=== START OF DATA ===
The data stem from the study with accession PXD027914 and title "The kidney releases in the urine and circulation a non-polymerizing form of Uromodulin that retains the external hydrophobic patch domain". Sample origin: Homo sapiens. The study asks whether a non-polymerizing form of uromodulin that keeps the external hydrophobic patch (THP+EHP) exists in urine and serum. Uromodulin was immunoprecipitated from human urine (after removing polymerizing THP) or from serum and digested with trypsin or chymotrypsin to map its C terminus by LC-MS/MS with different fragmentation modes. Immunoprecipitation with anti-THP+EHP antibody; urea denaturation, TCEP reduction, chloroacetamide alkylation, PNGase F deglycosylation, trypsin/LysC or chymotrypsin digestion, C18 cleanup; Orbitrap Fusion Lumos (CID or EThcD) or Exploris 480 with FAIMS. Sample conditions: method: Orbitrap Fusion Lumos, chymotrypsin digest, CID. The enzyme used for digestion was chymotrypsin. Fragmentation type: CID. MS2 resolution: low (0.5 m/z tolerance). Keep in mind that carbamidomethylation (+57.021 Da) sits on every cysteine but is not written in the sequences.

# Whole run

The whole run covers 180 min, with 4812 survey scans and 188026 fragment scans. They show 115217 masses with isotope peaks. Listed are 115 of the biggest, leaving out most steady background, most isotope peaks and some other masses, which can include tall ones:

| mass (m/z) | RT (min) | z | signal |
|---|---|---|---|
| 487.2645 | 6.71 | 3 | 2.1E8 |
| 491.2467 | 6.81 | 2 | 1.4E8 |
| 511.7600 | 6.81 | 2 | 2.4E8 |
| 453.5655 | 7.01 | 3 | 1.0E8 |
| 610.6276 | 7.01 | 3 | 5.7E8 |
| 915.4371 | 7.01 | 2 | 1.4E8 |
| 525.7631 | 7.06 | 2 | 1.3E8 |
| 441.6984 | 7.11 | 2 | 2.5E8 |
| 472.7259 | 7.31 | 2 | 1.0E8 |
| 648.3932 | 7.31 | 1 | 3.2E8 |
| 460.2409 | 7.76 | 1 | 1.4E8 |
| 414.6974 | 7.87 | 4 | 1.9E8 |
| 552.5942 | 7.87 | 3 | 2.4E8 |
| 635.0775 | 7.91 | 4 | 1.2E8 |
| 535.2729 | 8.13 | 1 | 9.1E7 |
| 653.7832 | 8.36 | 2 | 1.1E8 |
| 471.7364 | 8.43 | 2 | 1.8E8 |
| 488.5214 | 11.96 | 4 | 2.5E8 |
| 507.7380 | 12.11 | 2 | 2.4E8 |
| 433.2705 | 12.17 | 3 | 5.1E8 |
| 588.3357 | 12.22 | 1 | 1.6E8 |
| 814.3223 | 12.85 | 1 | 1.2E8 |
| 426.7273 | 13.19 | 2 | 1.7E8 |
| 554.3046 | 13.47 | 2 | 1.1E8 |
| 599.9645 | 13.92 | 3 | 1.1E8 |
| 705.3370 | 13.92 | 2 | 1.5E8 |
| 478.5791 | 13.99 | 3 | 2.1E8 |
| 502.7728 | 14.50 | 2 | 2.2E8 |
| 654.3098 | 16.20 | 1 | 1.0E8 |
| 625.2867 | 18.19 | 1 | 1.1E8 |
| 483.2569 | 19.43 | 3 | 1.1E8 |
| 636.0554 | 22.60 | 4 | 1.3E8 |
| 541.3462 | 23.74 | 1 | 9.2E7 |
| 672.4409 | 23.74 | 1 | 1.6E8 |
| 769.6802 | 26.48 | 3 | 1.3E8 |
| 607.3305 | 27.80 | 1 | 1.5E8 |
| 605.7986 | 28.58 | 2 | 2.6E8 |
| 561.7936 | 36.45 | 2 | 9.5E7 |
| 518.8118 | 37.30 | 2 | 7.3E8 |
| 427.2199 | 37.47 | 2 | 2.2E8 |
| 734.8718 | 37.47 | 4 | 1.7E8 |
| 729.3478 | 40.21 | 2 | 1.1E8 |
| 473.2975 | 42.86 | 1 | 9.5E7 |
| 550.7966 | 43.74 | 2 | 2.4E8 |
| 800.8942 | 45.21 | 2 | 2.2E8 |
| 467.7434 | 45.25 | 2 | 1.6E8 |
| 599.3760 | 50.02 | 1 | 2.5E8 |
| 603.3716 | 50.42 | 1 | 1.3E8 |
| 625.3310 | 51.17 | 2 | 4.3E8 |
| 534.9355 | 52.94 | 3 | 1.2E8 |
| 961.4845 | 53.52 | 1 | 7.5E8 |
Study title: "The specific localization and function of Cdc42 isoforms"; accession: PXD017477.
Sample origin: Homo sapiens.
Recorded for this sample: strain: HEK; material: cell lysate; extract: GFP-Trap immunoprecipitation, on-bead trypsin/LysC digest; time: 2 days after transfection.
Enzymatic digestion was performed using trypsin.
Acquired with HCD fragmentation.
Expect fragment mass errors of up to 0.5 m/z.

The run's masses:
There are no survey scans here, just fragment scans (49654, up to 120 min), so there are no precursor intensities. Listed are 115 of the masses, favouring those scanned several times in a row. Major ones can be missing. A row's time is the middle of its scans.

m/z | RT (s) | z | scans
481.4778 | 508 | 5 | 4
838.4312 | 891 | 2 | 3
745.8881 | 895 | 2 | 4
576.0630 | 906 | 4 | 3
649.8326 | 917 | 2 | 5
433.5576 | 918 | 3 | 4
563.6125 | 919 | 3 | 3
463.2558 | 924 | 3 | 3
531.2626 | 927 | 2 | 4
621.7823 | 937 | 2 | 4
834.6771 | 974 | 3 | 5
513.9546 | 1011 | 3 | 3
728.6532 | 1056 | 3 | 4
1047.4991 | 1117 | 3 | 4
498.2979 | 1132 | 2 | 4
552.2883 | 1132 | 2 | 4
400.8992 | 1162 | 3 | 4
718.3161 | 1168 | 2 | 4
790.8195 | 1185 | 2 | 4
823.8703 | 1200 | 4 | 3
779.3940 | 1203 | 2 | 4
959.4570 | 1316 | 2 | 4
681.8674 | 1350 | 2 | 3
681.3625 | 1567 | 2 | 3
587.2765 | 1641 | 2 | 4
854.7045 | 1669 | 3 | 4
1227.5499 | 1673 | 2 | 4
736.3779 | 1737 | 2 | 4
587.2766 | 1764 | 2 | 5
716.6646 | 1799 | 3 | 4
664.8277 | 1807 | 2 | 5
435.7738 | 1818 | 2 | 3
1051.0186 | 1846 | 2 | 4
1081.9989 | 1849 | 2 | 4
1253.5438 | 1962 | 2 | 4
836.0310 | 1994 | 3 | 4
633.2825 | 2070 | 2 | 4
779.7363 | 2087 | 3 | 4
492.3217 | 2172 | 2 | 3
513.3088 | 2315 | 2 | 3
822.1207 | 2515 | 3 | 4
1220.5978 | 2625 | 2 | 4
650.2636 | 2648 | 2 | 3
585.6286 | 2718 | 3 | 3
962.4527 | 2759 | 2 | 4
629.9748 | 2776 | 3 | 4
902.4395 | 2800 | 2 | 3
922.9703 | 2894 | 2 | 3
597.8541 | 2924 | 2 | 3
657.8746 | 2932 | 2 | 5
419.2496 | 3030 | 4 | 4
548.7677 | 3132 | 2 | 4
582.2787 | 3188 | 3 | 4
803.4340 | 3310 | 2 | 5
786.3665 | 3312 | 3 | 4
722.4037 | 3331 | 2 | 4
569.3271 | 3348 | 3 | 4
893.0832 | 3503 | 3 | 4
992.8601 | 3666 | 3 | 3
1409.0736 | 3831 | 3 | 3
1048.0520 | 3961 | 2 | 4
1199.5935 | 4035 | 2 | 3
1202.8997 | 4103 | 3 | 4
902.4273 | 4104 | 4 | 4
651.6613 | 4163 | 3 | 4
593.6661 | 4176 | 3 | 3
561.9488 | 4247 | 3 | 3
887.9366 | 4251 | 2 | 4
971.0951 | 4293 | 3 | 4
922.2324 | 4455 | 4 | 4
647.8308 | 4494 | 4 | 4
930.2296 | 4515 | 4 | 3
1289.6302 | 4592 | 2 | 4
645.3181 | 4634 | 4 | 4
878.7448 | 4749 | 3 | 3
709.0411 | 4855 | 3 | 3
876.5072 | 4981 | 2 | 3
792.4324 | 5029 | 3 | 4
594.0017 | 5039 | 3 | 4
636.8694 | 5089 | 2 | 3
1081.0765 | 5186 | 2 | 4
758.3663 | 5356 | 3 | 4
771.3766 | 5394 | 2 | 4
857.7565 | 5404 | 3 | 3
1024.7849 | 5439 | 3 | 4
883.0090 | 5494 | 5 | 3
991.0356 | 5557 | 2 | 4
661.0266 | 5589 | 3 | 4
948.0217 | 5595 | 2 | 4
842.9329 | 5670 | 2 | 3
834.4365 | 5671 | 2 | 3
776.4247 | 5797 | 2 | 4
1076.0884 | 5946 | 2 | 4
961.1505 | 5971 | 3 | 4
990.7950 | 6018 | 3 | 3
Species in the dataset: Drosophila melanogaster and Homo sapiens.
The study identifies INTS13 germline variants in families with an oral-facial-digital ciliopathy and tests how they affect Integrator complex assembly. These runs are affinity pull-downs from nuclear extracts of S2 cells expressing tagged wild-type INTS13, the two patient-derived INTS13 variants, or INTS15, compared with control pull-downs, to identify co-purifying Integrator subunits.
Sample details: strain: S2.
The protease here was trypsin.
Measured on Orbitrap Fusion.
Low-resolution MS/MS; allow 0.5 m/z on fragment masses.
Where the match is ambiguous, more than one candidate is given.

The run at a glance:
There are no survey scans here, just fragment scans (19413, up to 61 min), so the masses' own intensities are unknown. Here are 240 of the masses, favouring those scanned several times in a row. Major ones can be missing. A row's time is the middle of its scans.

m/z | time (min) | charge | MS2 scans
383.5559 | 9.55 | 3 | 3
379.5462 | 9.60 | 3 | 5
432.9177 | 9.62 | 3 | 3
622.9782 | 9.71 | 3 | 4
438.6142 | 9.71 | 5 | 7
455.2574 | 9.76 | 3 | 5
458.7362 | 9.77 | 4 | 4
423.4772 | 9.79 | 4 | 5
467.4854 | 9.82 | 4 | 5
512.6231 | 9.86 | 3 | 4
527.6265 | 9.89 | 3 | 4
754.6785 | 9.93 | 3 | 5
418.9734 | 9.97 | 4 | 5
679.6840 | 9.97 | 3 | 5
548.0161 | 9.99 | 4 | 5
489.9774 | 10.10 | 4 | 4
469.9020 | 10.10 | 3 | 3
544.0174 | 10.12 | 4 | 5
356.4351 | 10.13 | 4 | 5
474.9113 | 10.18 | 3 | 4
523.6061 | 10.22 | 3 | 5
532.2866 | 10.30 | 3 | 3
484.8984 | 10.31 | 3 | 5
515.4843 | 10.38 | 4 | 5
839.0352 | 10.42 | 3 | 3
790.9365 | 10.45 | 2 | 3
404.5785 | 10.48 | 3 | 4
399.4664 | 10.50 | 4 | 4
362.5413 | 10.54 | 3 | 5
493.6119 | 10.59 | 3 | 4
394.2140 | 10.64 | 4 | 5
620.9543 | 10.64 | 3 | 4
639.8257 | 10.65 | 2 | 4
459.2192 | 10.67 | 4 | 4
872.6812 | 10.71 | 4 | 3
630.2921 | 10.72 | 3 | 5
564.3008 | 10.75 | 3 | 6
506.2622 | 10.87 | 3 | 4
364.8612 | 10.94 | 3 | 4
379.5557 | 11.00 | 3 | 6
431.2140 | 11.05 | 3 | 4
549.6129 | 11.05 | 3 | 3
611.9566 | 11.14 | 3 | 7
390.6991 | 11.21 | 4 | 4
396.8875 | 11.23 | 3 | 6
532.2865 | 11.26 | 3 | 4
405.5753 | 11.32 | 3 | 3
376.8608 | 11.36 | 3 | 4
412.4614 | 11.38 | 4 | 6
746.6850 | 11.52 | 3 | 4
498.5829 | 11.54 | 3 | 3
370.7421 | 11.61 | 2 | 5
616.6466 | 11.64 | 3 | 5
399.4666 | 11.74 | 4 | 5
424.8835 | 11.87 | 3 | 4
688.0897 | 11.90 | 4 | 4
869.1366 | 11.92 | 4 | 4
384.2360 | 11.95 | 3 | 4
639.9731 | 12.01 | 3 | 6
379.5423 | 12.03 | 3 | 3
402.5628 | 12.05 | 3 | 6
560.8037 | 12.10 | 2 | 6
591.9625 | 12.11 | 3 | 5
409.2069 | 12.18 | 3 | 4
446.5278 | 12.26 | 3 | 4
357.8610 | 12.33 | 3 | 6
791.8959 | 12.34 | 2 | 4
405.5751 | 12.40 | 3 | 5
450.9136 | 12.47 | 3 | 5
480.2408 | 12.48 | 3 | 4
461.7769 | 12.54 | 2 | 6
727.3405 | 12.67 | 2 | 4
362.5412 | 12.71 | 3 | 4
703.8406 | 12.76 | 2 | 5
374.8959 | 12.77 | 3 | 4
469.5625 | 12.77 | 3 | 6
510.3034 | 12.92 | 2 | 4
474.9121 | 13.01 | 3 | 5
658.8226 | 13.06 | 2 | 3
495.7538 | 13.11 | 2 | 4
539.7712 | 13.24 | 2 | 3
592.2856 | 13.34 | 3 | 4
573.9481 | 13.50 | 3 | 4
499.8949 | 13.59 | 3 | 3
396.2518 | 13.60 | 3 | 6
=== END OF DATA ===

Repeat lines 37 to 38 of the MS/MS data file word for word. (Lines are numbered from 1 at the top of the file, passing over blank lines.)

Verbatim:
| 636.0554 | 22.60 | 4 | 1.3E8 |
| 541.3462 | 23.74 | 1 | 9.2E7 |